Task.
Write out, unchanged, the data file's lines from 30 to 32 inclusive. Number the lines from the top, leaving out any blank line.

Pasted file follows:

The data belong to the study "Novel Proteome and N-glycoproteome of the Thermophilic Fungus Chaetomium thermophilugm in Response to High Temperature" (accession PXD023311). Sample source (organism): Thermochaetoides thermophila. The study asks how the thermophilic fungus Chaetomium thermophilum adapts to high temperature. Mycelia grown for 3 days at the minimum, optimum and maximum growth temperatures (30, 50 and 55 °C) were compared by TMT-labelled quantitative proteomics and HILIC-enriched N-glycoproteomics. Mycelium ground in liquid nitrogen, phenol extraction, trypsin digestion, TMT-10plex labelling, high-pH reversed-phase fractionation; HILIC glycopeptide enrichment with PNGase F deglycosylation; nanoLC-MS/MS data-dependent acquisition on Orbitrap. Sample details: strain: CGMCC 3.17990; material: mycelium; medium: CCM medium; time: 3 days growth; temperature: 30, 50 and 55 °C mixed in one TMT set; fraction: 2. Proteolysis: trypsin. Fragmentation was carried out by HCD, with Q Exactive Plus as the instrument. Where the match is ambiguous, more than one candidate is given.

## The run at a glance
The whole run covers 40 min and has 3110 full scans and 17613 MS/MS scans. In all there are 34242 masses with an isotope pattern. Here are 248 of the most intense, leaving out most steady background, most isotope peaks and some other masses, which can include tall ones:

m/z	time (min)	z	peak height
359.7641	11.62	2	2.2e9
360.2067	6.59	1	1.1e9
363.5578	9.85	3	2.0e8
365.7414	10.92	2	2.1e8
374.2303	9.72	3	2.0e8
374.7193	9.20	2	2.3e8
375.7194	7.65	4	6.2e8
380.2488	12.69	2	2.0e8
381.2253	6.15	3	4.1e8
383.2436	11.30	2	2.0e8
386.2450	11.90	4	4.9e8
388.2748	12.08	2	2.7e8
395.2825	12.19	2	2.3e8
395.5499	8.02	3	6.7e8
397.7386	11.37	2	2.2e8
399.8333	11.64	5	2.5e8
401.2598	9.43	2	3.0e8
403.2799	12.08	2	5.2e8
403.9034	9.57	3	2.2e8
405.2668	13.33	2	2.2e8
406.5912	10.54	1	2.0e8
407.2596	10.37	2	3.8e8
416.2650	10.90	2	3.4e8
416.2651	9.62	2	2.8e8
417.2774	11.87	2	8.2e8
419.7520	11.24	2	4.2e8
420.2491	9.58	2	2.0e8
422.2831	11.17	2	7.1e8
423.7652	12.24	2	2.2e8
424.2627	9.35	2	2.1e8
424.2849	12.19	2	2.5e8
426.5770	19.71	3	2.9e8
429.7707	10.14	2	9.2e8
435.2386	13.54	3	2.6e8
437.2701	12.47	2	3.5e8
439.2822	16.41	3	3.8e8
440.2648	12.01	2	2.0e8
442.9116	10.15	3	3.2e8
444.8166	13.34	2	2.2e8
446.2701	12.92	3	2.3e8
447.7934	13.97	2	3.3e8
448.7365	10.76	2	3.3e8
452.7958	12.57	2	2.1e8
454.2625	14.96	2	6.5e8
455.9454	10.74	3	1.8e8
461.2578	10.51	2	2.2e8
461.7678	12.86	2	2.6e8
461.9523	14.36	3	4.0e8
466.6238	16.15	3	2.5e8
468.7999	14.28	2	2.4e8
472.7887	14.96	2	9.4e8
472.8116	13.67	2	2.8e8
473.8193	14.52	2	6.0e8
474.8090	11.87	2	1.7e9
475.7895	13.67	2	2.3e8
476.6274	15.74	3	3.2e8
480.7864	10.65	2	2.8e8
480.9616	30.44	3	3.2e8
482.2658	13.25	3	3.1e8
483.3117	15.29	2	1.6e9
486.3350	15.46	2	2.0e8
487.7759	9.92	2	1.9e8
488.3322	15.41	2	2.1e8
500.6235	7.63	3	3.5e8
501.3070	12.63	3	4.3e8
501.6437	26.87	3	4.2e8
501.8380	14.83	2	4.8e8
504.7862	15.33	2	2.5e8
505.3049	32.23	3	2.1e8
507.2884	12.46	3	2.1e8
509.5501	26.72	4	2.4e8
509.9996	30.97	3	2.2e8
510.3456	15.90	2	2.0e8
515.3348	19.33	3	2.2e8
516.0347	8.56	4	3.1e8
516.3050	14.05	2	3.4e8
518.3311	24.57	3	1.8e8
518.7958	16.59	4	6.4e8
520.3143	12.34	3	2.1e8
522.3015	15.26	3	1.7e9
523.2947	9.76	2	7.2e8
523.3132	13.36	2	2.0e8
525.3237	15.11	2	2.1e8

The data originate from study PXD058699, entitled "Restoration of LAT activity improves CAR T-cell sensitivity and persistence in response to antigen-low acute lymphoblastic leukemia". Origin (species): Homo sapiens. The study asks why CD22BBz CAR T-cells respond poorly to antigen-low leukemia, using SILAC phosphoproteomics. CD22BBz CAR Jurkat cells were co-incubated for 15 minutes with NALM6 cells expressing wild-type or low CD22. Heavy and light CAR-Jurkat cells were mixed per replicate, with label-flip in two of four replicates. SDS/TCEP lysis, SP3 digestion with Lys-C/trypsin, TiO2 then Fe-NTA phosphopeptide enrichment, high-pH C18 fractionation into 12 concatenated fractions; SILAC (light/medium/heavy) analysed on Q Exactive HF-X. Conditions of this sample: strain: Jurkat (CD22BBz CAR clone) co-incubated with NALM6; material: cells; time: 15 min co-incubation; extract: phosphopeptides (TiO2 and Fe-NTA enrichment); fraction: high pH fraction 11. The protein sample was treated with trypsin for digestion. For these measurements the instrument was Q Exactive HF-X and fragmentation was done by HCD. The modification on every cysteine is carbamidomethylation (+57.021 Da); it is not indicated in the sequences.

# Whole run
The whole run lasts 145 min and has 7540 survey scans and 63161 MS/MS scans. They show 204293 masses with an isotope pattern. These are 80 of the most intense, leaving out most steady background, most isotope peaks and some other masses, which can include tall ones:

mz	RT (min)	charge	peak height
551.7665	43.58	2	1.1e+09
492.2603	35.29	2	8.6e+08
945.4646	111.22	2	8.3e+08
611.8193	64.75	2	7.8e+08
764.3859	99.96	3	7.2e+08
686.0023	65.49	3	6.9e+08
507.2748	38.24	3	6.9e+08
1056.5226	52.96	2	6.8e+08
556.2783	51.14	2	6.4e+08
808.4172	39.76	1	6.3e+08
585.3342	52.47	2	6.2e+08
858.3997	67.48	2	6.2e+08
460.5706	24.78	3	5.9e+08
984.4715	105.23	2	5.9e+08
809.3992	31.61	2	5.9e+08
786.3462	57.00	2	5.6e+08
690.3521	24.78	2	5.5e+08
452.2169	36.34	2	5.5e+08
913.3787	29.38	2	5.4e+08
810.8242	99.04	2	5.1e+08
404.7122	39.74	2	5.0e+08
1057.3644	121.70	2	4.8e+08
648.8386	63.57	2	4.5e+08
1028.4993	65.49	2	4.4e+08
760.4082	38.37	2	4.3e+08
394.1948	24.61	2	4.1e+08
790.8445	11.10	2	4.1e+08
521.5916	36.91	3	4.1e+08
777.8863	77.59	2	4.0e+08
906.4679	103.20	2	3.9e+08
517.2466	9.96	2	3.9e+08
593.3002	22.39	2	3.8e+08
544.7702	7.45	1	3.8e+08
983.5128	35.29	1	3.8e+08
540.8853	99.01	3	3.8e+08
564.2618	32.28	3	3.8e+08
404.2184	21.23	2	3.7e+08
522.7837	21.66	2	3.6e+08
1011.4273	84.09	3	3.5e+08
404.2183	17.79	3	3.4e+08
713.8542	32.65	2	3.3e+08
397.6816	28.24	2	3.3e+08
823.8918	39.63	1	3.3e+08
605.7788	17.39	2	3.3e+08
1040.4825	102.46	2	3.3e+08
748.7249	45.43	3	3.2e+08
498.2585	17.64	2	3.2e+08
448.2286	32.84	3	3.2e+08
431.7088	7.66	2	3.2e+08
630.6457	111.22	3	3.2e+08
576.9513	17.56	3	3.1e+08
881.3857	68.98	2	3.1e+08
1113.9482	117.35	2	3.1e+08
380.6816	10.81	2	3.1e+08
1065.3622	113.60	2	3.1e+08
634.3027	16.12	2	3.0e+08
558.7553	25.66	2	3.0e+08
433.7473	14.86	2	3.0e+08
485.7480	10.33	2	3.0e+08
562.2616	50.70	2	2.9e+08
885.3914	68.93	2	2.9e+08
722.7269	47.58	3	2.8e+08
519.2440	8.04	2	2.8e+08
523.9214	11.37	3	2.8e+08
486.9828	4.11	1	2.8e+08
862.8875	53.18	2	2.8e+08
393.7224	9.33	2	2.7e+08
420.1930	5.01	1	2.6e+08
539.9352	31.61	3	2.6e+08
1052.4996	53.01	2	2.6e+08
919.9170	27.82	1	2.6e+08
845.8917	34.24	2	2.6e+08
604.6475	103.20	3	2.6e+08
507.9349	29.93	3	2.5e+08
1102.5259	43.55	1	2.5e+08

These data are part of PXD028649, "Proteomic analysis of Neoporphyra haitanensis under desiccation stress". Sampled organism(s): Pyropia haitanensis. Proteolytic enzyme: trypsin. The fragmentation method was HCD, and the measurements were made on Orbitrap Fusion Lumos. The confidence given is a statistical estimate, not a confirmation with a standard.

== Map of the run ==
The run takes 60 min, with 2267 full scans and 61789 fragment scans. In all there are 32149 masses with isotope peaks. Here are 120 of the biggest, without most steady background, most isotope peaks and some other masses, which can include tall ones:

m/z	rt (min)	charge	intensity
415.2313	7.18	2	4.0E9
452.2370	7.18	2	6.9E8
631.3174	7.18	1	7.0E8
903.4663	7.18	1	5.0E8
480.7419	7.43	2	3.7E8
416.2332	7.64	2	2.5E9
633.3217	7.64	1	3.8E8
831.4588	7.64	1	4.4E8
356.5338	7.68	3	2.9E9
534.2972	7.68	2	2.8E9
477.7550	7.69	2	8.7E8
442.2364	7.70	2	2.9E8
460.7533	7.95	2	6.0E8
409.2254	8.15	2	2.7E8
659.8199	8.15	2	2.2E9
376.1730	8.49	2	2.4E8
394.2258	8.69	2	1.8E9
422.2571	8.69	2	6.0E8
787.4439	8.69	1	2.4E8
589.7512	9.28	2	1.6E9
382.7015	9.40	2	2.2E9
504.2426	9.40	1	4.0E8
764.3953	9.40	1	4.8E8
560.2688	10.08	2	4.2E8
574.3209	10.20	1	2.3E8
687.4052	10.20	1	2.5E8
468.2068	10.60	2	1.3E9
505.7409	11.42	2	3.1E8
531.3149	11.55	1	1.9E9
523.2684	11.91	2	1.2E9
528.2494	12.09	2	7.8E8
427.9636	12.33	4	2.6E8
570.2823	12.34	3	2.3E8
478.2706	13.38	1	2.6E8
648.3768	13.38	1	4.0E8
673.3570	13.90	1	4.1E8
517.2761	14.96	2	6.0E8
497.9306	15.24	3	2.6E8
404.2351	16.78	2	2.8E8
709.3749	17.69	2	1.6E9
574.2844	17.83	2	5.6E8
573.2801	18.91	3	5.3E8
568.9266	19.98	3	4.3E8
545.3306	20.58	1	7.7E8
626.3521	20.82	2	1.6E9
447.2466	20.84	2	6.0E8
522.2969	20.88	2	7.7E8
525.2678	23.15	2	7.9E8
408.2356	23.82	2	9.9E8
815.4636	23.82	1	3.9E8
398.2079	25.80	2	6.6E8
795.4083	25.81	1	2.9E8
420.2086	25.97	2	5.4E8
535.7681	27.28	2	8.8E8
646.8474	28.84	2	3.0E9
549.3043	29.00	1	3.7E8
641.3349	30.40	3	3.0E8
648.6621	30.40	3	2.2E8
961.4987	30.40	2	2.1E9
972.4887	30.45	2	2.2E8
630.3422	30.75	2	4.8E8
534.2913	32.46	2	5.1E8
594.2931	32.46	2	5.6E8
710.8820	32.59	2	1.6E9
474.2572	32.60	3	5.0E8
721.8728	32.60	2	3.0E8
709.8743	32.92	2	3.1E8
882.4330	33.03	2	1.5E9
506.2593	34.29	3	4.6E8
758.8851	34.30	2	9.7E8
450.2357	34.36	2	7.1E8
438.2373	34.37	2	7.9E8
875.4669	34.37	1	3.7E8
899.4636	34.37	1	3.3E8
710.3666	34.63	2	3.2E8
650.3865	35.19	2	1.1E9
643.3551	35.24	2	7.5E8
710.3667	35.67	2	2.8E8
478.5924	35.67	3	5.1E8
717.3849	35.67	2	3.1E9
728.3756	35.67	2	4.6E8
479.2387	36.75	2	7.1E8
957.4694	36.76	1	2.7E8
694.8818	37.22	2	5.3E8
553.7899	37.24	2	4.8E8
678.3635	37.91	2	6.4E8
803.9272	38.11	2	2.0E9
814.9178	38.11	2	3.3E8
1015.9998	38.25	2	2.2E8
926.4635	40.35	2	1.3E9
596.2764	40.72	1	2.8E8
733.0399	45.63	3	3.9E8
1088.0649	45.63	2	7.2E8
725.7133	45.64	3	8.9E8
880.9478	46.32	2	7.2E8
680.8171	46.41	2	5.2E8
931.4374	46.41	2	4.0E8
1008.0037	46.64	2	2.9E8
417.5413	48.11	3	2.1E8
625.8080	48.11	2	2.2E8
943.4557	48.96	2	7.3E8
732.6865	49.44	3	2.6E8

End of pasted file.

419.7520	11.24	2	4.2e8
420.2491	9.58	2	2.0e8
422.2831	11.17	2	7.1e8